May we introduce? These are our little babies, two quite different individuals; both are exceptional and one of a kind. And both are very much alive! To keep them active and happy at all times, we use them in our baking on a regular basis. The two sourdough cultures go back to Florin's time as a baker. The rye culture he started himself from scratch, while he got the white flour culture from a friend.
If baking with sourdough is something that interests you, but you don't have a source for the culture, just start your own. It's easy and fun. All you need is water, flour and a little bit of patience.
How it all works
In a sourdough culture there are two kinds of micro-organisms: the flavour-producing bacteria (lactobacilli) and some sort of leavening agent (in this case, wild yeasts). A sourdough culture (or starter), used in bread baking, is a symbiosis of these two types of micro-organisms.
While the particular species may vary from culture to culture, the basic mechanism is always the same: The lactobacillus is what gives sourdough bread its characteristic flavour. It makes the culture acidic, and is responsible for keeping the culture healthy and "clean", while fighting other compeating micro-organisms and pathogens. The yeast is what makes the dough rise. In the process of fermentation, the carbon dioxide that is produced, will create the air pockets that give bread its characteristic structure.
Once you started a sourdough culture you need to feed it on a regular basis. If you decide to keep your culture at room temperature you will have to feed it quite frequently, approximately every 12–24 hours (depending on the ambient temperature and on how active your culture is). If that sounds too intense for you, you might consider refrigerating your culture right after feeding it. You can keep it in the fridge for about week. To use it in baking, remember to take it out of the fridge the day before you actually want to use it. Let it come to room temperature, then replenish it once and give it time to ferment. Now it should be ready to go.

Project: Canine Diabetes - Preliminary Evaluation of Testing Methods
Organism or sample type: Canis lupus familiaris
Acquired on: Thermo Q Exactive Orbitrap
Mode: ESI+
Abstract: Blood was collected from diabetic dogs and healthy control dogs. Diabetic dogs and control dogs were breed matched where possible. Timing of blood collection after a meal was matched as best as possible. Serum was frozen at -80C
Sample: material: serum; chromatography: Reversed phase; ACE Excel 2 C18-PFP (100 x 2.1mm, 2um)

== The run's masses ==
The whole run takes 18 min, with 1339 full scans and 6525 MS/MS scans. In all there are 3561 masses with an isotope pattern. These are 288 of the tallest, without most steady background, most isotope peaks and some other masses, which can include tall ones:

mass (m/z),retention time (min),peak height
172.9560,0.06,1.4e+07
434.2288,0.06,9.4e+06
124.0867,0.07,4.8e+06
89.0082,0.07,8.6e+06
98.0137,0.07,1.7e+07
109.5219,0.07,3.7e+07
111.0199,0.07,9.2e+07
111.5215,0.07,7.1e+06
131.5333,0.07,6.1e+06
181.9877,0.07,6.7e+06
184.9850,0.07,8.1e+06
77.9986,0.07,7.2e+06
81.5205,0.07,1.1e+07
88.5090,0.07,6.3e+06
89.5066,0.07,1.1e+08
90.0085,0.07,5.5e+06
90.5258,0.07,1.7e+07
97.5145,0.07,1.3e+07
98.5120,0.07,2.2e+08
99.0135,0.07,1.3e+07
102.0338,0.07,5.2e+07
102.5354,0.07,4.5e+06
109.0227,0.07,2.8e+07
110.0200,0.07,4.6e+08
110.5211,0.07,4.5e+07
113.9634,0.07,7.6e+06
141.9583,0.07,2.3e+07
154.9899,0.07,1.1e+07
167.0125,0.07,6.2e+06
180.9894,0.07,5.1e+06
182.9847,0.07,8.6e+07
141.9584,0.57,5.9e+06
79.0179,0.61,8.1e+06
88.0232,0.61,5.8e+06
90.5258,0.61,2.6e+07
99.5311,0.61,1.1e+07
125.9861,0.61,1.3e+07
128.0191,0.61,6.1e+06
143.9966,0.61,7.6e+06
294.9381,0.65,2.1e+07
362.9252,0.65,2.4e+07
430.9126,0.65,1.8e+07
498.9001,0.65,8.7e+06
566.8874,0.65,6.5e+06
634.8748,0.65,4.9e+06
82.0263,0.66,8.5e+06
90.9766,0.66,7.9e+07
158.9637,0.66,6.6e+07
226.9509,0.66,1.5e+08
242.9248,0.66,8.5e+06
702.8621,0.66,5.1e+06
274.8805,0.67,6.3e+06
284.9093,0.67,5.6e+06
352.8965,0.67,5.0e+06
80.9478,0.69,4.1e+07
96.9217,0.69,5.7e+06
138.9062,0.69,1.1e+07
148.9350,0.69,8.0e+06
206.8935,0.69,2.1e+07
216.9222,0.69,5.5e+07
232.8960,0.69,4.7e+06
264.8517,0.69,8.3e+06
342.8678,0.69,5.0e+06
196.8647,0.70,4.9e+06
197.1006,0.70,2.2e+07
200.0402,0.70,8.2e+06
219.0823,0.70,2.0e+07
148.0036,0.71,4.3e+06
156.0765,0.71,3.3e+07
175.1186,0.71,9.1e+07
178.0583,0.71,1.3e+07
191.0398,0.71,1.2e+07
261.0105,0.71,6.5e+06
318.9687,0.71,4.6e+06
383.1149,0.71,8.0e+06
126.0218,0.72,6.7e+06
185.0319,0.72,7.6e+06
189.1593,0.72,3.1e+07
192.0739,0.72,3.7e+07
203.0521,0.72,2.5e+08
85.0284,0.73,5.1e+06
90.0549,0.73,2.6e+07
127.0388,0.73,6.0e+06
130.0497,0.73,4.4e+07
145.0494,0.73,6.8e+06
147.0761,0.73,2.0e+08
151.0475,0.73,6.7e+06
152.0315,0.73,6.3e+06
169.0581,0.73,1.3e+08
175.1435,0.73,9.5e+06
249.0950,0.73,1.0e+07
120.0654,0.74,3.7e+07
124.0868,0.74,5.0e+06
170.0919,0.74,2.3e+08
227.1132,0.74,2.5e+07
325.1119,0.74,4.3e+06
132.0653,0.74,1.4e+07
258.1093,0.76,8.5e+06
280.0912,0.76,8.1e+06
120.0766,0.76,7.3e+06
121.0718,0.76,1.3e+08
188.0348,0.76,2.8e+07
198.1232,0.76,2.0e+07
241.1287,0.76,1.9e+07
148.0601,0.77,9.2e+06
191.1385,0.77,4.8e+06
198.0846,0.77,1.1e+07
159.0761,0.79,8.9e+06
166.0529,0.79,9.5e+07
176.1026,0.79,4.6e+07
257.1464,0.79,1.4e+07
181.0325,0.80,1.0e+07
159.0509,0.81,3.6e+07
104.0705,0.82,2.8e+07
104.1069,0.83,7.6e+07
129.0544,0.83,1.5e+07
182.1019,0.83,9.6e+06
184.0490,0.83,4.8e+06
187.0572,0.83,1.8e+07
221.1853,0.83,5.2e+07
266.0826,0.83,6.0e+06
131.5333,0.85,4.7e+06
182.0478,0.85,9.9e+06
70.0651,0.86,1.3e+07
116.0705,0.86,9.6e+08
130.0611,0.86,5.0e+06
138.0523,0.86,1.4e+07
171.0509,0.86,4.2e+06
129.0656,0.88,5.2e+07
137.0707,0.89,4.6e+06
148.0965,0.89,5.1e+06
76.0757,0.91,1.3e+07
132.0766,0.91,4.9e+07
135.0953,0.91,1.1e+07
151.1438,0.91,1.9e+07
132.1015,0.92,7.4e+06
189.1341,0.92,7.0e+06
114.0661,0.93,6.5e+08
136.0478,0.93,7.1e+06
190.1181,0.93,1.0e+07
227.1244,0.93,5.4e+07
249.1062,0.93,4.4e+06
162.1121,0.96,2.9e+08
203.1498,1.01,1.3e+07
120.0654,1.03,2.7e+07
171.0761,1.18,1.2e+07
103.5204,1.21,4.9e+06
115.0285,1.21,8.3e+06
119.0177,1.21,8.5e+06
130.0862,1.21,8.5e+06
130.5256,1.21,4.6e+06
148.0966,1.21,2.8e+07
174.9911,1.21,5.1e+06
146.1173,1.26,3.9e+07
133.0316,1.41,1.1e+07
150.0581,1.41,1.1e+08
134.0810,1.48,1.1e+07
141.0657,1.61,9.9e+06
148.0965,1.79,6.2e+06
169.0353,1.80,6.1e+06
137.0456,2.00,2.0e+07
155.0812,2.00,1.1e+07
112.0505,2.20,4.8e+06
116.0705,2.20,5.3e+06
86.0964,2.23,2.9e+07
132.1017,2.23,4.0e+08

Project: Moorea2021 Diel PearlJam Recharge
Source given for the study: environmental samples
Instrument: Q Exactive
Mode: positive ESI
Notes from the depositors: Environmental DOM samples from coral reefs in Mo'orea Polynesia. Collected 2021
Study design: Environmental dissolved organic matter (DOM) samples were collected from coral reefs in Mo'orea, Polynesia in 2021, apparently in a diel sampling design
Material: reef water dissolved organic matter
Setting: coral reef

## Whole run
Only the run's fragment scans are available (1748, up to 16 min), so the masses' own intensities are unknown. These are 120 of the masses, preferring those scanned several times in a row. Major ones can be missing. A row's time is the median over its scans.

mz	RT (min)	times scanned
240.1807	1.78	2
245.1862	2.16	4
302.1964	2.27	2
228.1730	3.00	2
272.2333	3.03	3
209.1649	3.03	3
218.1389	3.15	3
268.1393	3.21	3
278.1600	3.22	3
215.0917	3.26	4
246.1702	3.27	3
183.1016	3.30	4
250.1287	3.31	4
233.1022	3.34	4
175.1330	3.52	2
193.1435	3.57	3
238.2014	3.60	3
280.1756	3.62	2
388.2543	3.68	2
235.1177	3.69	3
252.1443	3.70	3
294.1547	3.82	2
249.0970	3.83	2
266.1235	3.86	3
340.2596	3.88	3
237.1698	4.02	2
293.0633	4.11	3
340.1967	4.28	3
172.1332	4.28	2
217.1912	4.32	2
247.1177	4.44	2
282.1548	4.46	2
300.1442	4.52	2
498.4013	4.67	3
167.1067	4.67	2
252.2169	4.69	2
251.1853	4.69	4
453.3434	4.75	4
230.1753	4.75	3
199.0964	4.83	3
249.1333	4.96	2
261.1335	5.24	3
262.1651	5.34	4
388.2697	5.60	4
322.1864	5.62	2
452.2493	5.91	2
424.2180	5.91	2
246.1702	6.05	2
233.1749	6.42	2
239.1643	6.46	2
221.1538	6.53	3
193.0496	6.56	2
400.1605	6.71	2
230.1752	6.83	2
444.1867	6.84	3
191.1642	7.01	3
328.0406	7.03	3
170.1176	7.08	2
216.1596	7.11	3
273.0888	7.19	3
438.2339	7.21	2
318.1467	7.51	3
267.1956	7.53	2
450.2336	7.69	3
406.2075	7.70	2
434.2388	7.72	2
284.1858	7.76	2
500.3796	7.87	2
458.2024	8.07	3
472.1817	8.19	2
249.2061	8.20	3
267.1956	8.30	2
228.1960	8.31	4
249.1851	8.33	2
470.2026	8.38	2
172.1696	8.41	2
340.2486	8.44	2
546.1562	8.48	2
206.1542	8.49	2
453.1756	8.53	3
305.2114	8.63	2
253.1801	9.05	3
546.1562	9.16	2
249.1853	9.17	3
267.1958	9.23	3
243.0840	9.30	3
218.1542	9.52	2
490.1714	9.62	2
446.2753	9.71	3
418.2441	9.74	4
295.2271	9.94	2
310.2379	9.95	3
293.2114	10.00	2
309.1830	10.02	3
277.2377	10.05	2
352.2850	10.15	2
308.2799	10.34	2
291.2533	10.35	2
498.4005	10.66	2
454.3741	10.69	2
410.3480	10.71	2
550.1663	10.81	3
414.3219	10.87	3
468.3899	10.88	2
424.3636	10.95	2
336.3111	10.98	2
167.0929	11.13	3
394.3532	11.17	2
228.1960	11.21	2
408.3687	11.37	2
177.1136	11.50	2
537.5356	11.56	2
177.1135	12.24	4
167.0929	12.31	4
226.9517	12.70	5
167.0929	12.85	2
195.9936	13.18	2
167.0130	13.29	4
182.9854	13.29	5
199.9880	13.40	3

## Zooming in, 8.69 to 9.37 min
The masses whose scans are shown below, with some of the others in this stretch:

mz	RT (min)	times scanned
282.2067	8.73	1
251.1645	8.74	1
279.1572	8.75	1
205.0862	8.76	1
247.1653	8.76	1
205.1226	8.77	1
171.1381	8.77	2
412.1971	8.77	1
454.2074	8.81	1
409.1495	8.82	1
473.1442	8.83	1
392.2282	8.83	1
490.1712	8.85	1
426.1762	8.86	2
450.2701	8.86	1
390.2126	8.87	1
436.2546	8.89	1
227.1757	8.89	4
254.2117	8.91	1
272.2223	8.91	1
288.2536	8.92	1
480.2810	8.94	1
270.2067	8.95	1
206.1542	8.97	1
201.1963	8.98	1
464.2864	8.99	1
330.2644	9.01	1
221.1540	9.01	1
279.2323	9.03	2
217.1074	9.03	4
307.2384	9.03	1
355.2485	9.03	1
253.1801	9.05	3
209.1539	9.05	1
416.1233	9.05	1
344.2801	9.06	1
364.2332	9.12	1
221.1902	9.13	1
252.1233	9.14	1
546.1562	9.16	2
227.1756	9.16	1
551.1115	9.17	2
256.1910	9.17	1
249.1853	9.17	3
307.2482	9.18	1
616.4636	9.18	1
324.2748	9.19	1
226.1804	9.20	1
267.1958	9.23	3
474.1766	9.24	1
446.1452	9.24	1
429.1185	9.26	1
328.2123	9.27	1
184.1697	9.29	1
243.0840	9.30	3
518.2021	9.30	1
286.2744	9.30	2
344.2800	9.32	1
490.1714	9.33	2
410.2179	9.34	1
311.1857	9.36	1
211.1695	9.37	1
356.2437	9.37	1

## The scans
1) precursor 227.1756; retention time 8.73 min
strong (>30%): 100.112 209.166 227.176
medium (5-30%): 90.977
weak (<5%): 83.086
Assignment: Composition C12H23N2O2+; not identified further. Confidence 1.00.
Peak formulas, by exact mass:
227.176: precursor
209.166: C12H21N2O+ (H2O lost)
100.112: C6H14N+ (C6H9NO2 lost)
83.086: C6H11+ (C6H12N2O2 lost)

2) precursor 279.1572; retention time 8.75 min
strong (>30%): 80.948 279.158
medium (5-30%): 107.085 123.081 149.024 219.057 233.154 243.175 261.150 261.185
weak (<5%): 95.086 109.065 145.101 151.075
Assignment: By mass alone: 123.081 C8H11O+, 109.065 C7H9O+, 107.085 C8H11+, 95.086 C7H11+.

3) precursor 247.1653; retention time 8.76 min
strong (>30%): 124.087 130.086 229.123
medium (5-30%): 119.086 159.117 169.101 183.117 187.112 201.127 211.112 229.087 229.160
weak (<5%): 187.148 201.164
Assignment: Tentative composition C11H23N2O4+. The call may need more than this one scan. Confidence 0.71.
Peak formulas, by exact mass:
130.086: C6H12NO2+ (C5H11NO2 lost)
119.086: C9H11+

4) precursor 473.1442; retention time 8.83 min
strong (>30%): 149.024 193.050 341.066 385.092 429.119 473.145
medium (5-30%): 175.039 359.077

Feeding your culture involves removing parts of it, to get rid of its waste products (so that the environment doesn't become hostile to your pet microbes), then replenishing the remainder with fresh water and the type of flour of your choice. Make sure that all of the flour is hydrated.
To get started, take a clean container and mix about 200 grams of flour (wheat or rye) with 200 grams of water. Close the container and have it sitting at room temperature.
Feed your mixture after 24 hours by discarding half of it and adding again 200 grams of flour and 200 grams of water. Make sure that everything is mixed well and all of the flour is hydrated.
At this point there will probably be some signs of fermentation, your water-flour mixture might start to show bubbles and might have risen a little bit. Keep feeding your starter following the same schedule as before.
Today you should see a lot of rising. The starter might have doubled in size, or even more. If that is not the case let it sit for another 12 to 24 hours. Feed it the same way as before. It is ready, when it expands in only a few hours after feeding. It might also take another day or two, to get to that point. If you decide to make a stiffer starter, add some extra flour.